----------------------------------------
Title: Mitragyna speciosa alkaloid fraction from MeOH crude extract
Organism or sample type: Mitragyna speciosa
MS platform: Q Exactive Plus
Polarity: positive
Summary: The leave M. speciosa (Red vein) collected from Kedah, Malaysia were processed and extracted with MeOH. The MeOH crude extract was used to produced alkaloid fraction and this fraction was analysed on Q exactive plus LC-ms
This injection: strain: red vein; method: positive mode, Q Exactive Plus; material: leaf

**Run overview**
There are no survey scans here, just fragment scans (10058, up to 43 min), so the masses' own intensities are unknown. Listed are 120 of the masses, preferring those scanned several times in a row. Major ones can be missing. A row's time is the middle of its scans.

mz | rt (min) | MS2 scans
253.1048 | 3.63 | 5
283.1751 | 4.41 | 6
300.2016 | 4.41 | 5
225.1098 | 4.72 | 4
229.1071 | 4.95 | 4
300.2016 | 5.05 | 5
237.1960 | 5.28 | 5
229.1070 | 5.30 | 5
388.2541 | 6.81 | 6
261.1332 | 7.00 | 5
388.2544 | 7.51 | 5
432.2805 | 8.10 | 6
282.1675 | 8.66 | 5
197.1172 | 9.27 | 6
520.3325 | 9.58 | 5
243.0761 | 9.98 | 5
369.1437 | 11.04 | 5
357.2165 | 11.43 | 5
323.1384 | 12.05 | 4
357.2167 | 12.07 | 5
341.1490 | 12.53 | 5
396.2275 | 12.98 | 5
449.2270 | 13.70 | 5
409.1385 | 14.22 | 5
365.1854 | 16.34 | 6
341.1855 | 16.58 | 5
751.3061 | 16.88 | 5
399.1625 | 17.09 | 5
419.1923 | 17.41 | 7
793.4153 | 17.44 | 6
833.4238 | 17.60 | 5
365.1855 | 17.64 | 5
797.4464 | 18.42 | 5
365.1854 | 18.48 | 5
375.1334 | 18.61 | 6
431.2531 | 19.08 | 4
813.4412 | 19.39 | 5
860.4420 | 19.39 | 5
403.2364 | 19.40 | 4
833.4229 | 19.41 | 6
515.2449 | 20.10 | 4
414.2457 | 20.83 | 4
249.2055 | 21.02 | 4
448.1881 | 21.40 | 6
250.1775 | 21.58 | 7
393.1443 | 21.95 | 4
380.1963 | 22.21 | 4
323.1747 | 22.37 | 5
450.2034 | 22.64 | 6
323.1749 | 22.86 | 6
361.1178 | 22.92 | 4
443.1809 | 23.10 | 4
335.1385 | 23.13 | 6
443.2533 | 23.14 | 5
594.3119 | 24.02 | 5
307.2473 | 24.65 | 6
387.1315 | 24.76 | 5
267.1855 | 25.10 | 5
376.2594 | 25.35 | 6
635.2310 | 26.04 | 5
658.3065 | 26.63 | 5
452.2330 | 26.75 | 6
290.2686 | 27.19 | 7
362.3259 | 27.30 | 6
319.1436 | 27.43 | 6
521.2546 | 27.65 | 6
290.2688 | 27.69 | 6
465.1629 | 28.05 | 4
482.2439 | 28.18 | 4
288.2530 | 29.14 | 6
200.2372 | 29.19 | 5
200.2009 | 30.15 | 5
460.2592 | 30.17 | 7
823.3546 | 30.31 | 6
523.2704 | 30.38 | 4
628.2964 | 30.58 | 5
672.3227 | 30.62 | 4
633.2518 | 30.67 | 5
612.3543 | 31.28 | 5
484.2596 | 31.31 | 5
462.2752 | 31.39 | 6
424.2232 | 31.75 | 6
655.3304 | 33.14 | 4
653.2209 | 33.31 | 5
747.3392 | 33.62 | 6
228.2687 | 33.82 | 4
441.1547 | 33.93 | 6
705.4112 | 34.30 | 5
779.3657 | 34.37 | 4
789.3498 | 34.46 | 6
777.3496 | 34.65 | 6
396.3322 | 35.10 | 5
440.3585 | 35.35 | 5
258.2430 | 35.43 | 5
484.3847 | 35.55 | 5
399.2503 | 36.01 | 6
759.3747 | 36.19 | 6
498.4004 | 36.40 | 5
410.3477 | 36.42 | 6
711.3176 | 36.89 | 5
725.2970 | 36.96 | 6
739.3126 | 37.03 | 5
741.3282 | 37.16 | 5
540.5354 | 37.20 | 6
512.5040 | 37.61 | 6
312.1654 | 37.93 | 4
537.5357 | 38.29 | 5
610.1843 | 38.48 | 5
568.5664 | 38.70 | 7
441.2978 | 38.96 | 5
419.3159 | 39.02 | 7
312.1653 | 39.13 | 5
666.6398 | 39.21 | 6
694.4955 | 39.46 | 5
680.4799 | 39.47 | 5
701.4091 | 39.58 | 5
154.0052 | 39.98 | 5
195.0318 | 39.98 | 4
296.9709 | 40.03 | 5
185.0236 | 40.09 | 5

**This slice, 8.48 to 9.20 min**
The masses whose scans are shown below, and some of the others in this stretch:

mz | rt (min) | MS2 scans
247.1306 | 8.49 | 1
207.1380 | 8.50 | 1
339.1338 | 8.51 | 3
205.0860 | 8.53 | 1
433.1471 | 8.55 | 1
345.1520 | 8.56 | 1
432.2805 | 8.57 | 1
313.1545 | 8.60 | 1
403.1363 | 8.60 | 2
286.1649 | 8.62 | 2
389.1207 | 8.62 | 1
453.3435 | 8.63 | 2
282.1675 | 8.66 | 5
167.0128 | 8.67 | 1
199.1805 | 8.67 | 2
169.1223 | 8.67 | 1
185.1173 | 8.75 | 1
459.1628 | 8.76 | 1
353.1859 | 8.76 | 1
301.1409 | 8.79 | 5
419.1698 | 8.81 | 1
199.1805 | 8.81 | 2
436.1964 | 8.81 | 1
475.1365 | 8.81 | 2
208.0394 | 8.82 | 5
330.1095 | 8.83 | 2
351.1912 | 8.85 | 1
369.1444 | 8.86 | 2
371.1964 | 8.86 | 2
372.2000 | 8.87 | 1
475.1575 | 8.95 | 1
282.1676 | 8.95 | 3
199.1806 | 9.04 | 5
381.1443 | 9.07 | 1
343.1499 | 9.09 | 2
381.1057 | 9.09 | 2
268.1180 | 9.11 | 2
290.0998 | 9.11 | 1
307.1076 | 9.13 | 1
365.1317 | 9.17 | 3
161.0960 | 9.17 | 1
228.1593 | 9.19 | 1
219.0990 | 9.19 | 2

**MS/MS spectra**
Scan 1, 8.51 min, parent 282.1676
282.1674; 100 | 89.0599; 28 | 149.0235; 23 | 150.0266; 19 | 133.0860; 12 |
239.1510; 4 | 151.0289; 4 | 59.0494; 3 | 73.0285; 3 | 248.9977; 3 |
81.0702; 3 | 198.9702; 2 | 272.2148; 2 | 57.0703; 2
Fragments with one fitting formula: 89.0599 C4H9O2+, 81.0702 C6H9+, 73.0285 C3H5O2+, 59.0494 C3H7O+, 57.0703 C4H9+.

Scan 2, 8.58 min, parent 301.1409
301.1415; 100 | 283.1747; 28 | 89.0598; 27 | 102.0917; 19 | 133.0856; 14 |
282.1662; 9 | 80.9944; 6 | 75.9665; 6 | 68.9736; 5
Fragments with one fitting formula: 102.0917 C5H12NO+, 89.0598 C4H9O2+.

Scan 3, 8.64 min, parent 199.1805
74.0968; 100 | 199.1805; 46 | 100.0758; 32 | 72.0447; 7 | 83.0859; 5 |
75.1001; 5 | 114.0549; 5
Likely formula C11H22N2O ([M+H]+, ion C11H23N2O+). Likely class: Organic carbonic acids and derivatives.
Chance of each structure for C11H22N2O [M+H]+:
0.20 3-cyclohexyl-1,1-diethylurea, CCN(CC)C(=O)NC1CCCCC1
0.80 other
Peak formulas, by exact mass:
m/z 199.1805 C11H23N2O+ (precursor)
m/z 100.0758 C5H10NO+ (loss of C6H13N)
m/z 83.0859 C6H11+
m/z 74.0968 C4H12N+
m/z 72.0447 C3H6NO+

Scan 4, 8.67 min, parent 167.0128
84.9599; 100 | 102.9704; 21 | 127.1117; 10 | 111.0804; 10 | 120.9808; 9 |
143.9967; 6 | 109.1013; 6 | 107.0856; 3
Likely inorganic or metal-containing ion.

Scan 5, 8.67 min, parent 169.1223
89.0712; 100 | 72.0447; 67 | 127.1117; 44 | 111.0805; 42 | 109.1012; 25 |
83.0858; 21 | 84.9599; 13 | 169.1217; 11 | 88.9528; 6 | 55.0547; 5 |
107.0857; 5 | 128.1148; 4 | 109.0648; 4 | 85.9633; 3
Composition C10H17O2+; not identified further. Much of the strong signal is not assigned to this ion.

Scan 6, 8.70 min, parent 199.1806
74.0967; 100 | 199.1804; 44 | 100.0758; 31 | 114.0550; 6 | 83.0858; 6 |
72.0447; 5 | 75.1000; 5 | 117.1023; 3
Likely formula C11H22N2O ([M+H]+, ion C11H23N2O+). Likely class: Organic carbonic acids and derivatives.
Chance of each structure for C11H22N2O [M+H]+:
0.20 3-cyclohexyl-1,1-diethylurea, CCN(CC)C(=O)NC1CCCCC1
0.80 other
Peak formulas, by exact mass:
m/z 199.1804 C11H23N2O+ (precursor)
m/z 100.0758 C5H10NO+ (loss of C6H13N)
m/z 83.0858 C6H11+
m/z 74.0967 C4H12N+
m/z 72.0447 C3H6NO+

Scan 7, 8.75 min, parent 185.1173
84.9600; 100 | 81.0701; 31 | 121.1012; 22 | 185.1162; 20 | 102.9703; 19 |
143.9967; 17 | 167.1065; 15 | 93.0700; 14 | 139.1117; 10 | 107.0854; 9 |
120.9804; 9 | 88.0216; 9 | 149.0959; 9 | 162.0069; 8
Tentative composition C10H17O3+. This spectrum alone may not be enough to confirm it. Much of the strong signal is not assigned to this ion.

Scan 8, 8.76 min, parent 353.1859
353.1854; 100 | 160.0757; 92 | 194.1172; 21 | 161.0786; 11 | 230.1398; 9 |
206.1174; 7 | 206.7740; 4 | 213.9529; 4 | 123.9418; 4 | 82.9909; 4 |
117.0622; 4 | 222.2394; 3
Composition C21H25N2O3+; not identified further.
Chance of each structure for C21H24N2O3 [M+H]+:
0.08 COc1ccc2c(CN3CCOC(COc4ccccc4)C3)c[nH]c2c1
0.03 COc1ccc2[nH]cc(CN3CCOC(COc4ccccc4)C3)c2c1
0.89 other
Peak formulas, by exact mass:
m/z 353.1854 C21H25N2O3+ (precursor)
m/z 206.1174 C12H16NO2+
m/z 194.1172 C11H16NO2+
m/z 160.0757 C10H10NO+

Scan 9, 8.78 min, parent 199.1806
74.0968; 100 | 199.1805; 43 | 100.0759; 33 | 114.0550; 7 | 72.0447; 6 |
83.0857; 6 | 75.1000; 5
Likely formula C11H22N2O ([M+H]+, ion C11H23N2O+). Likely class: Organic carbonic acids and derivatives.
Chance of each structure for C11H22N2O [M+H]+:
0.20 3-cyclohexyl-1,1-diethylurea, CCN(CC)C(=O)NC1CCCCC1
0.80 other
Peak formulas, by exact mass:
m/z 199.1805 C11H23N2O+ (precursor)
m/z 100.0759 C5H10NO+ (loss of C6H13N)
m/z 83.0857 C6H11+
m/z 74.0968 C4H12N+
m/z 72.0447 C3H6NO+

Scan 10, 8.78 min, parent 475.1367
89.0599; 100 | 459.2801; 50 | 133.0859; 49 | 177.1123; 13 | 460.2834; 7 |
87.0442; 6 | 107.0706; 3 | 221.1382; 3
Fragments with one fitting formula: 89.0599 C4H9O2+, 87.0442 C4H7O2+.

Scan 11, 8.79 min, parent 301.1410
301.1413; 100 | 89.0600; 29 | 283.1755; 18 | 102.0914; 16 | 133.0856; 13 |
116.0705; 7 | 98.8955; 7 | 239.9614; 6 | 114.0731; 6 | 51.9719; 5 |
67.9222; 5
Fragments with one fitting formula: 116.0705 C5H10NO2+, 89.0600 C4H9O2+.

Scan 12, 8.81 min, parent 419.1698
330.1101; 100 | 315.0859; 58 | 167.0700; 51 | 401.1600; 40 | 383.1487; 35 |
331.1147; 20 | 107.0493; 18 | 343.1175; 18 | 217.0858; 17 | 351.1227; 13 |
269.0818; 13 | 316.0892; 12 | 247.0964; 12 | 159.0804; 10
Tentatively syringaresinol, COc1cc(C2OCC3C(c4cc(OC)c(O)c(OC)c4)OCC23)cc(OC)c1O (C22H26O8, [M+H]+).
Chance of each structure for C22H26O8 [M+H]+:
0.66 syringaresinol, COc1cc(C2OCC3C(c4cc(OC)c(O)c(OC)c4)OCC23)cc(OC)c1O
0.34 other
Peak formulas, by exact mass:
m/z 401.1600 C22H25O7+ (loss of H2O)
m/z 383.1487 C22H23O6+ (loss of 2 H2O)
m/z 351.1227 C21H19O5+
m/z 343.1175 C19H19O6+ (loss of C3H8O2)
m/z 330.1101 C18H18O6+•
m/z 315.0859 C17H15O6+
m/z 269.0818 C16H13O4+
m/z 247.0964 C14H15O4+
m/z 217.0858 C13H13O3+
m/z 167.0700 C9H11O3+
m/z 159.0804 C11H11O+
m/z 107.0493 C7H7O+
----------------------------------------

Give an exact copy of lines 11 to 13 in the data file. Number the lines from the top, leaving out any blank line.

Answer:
283.1751 | 4.41 | 6
300.2016 | 4.41 | 5
225.1098 | 4.72 | 4